China World Technology Medical Equipment Service Group
Half of the world's healthcare facilities lack basic sanitation services, including lack of water and soap or alcohol-based hand sanitizer in health care settings and in toilets, according to a report prepared by the latest joint monitoring programme between WHO and UNICEF. About 3.85 billion people use these medical institutions and face a greater risk of infection, and 688 million of them have no sanitation and cleaning service facilities in the medical places.
Dr Maria Neira, Director of WHO's Department of Environment, Climate Change and Health, said, "Sanitation facilities and practices in healthcare facilities are essential. Improved sanitation facilities and practices are critical for pandemic prevention and preparedness and recovery efforts. Good hygiene in healthcare facilities cannot be ensured without increased investment in basic measures, including the provision of clean water, clean toilets and the safe management of medical waste. I encourage Member States to step up their efforts to implement the 2019 World Health Assembly commitments to strengthen water, sanitation and hygiene services in health-care settings and monitor this.”
Numerous countries reported on critical water sanitation in their hospitals and other health points. The latest report, "Progress in WASH in Healthcare Settings, 2000-2021: A Special Focus on WASH and Infection Prevention and Control," establishes for the first time a global baseline for sanitation services, assessing sanitation facilities in health-care settings and toilets situation. Currently, 40 countries (35% of the world's population) have provided sanitation data, compared with 21 in 2020 and 14 in 2019.
New global estimates shed light on the health situation within healthcare facilities of particular concern. 68% of facilities have sanitation facilities in treatment and care settings, and 65% of facilities have water and soap handwashing facilities in toilets, but only 51% of facilities have sanitation facilities that meet basic health service standards in all of these locations. In addition, 1 in 11 healthcare facilities globally (9%) have no sanitation facilities at all.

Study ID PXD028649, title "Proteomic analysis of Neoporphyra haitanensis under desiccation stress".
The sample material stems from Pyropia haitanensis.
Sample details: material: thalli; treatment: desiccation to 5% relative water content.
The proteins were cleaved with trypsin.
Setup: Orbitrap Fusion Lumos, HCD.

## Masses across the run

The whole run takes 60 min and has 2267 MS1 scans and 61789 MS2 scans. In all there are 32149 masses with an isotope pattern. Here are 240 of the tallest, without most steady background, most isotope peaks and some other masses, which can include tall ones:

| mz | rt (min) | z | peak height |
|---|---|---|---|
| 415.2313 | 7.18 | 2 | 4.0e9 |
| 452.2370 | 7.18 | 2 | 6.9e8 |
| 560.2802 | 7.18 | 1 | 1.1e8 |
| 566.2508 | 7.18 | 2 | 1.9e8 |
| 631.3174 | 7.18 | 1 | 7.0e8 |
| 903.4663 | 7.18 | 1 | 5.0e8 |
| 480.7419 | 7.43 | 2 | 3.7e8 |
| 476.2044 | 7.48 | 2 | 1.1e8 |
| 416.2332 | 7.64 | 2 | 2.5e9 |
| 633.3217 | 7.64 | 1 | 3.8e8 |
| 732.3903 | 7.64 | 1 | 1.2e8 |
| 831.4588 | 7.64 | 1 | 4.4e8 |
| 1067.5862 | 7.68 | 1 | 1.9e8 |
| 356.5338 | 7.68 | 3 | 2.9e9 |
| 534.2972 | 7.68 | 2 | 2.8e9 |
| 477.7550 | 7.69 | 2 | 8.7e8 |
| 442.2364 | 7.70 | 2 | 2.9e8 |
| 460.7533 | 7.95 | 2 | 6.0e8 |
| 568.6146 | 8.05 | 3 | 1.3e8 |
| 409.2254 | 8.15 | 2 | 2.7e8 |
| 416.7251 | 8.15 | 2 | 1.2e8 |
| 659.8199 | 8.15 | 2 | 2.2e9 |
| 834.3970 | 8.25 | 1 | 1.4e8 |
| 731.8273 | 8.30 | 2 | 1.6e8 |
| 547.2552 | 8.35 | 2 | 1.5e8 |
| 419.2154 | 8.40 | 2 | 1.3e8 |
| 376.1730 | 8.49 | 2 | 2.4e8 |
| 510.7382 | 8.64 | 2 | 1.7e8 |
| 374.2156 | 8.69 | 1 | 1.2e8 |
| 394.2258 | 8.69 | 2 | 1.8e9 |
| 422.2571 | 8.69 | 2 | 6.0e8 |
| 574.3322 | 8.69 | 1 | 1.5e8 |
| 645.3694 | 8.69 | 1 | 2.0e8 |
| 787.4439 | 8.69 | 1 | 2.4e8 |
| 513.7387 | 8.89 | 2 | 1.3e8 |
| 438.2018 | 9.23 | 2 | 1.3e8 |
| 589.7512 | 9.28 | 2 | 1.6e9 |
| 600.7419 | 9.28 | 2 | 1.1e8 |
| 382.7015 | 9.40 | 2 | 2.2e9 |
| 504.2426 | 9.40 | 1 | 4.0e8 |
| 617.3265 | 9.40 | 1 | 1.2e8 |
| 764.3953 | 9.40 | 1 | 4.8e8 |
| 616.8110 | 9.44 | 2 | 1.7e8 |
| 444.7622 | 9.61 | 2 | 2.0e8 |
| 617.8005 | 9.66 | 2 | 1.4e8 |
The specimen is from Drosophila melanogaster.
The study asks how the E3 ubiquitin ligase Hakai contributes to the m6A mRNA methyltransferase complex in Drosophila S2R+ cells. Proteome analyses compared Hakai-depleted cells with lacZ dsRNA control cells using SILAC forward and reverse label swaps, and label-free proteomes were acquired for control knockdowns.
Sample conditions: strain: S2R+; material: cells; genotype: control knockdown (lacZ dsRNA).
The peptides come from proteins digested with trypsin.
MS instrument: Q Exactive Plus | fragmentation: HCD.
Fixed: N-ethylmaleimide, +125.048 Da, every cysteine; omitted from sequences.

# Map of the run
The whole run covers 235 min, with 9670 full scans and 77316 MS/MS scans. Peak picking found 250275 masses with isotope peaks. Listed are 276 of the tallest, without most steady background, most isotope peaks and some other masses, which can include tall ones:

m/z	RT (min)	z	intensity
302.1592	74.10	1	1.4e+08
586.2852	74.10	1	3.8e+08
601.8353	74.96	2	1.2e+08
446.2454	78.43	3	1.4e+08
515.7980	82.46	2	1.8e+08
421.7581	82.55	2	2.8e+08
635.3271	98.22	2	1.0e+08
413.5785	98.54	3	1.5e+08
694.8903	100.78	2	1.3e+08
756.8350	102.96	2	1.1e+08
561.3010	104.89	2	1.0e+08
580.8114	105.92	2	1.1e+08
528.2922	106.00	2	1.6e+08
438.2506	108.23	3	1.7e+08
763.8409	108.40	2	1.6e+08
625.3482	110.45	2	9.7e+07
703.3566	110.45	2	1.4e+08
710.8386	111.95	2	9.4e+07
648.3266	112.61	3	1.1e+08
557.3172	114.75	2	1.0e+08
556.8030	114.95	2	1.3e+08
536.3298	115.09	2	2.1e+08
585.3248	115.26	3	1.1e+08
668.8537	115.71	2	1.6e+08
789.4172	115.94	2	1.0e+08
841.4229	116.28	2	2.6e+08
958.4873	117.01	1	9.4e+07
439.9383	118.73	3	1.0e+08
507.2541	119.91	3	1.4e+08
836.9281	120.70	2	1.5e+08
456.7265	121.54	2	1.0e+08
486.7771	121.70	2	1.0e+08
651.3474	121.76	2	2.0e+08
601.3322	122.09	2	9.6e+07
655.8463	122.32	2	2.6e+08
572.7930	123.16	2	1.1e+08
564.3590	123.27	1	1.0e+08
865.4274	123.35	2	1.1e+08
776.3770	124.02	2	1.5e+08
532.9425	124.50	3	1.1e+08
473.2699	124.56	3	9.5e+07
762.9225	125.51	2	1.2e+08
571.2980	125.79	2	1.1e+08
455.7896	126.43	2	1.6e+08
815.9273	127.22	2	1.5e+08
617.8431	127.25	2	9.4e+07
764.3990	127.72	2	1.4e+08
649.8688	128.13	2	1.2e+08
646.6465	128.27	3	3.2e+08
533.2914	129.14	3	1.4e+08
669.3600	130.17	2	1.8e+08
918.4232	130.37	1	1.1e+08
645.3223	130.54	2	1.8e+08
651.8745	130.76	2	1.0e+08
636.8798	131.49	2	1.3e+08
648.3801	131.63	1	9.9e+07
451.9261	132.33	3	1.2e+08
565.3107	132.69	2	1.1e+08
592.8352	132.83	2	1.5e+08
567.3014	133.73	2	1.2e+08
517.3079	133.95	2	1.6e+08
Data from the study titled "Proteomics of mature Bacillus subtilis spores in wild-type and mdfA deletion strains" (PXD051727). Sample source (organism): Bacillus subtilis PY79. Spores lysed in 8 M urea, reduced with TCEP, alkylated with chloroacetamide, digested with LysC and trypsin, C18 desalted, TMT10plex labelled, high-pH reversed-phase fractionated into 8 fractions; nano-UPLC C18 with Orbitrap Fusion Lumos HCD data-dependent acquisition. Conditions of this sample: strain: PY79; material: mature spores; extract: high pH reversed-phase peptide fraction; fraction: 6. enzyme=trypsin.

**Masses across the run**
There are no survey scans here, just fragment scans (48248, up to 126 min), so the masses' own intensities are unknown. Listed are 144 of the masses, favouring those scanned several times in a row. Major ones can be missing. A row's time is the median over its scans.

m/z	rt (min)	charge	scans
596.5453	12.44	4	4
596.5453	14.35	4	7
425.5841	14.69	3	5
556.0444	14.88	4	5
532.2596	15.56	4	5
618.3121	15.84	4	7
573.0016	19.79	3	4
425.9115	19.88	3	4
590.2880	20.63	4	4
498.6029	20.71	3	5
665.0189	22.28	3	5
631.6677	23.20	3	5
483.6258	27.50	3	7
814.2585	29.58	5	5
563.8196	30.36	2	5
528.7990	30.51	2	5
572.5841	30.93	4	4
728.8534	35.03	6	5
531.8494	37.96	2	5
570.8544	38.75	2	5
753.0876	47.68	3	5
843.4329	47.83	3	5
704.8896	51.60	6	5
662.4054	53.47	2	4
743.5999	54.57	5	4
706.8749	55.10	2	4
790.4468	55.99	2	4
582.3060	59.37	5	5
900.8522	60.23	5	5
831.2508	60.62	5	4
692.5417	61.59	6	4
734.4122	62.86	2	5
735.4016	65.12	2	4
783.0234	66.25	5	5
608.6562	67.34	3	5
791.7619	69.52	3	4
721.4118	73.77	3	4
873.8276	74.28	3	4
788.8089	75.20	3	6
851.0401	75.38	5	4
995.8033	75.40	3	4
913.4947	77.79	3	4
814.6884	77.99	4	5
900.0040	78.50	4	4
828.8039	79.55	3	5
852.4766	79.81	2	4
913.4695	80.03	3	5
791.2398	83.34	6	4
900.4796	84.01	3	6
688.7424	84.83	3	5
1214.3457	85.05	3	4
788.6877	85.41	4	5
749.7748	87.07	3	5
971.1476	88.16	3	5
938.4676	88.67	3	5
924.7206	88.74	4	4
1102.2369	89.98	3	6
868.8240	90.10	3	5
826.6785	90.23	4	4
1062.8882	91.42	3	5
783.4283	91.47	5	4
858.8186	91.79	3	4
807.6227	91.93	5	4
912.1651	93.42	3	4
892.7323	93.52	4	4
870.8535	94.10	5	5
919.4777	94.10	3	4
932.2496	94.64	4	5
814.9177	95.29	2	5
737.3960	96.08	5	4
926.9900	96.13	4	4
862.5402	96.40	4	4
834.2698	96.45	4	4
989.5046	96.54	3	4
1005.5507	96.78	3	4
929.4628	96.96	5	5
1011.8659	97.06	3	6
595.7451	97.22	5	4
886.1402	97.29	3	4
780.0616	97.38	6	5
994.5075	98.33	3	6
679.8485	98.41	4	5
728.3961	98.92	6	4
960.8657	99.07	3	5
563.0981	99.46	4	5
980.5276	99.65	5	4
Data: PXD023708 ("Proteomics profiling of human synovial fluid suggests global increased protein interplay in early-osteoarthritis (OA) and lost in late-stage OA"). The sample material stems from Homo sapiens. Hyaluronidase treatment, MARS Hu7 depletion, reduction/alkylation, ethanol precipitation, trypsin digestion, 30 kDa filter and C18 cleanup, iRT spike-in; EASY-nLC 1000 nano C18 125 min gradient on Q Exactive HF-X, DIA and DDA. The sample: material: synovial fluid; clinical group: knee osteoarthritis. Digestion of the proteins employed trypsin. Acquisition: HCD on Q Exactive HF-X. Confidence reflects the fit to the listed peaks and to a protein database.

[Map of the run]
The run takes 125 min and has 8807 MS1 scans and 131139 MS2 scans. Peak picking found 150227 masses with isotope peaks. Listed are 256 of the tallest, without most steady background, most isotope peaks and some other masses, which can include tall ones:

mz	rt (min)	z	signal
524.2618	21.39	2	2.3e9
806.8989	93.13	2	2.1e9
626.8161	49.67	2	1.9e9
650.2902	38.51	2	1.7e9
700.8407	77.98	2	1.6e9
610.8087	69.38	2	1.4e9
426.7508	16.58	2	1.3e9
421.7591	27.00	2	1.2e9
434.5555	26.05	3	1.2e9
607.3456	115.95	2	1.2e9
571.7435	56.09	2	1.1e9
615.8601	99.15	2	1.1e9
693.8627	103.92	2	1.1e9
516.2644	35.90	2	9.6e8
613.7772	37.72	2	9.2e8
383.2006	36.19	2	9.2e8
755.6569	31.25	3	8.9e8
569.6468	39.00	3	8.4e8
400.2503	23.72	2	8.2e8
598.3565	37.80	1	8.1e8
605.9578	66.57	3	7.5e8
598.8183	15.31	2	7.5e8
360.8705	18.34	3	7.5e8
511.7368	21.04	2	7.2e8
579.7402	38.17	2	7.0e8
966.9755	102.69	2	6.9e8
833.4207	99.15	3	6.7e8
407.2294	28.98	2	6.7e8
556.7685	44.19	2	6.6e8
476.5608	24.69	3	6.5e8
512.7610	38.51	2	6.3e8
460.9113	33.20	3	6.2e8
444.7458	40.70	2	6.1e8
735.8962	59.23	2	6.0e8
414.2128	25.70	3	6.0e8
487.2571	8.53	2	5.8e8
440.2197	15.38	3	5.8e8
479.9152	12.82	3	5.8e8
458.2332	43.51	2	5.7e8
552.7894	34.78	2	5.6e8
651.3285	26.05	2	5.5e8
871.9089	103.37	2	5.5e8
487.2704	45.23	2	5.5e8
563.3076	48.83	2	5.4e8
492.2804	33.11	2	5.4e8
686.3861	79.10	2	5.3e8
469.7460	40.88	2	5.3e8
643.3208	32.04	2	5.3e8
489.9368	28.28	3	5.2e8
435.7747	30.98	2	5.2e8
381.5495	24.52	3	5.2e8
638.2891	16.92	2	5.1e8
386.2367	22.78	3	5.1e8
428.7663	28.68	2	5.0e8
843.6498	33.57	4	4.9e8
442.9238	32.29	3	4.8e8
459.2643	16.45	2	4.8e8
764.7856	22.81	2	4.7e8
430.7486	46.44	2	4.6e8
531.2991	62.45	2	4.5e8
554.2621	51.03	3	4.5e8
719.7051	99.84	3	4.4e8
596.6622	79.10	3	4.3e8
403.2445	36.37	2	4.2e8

Kelly Ann Naylor, Director of UNICEF's Water Sanitation Programme and Climate, Environment, Energy and Disaster Risk Reduction, said, "If health workers do not have access to sanitation services, patients have no safe place to seek care. There is no safe water and basic sanitation. and sanitation services hospitals and clinics can be death traps for mothers, newborns and children. About 670,000 newborns die each year from sepsis. This is absurd. These deaths could have been avoided, so this situation is Totally unacceptable".
The report notes that in healthcare settings, contaminated hands and the environment greatly contribute to the spread of pathogens and the spread of antimicrobial resistance. Implementing measures to enable more people to wash their hands with water and soap and to keep the environment clean are cornerstones of infection prevention and control programmes, which are essential for good health care, especially for safe childbirth.
Water sanitation coverage remains uneven across regions and income groups:
Sanitation facilities in sub-Saharan Africa are lagging behind. Three-quarters (73%) of facilities in the region have alcohol-based hand sanitizer or water and soap at the point of treatment, but only one-third (37%) provide water and soap handwashing facilities in toilets. The majority (87%) of hospitals have hand hygiene facilities at the point of care, compared to only 68% in other facilities.
In LDCs, only 53 per cent of healthcare facilities have direct access to water from protected water sources. The global figure is 78%, with hospitals (88%) doing better than smaller medical institutions (77%). 90% in East and Southeast Asia. Globally, about 3% of urban and 11% of rural health facilities do not have water supply.
In countries for which data are available, 1 in 10 healthcare facilities globally have no sanitation facilities. 3% of health facilities in Latin America and the Caribbean and East and South-East Asia have no sanitation facilities, and 22% in sub-Saharan Africa. In LDCs, only one in five (21%) health facilities have basic sanitation facilities.
The data further shows that many healthcare facilities lack basic environmental cleaning services and that medical waste is not safely segregated and disposed of.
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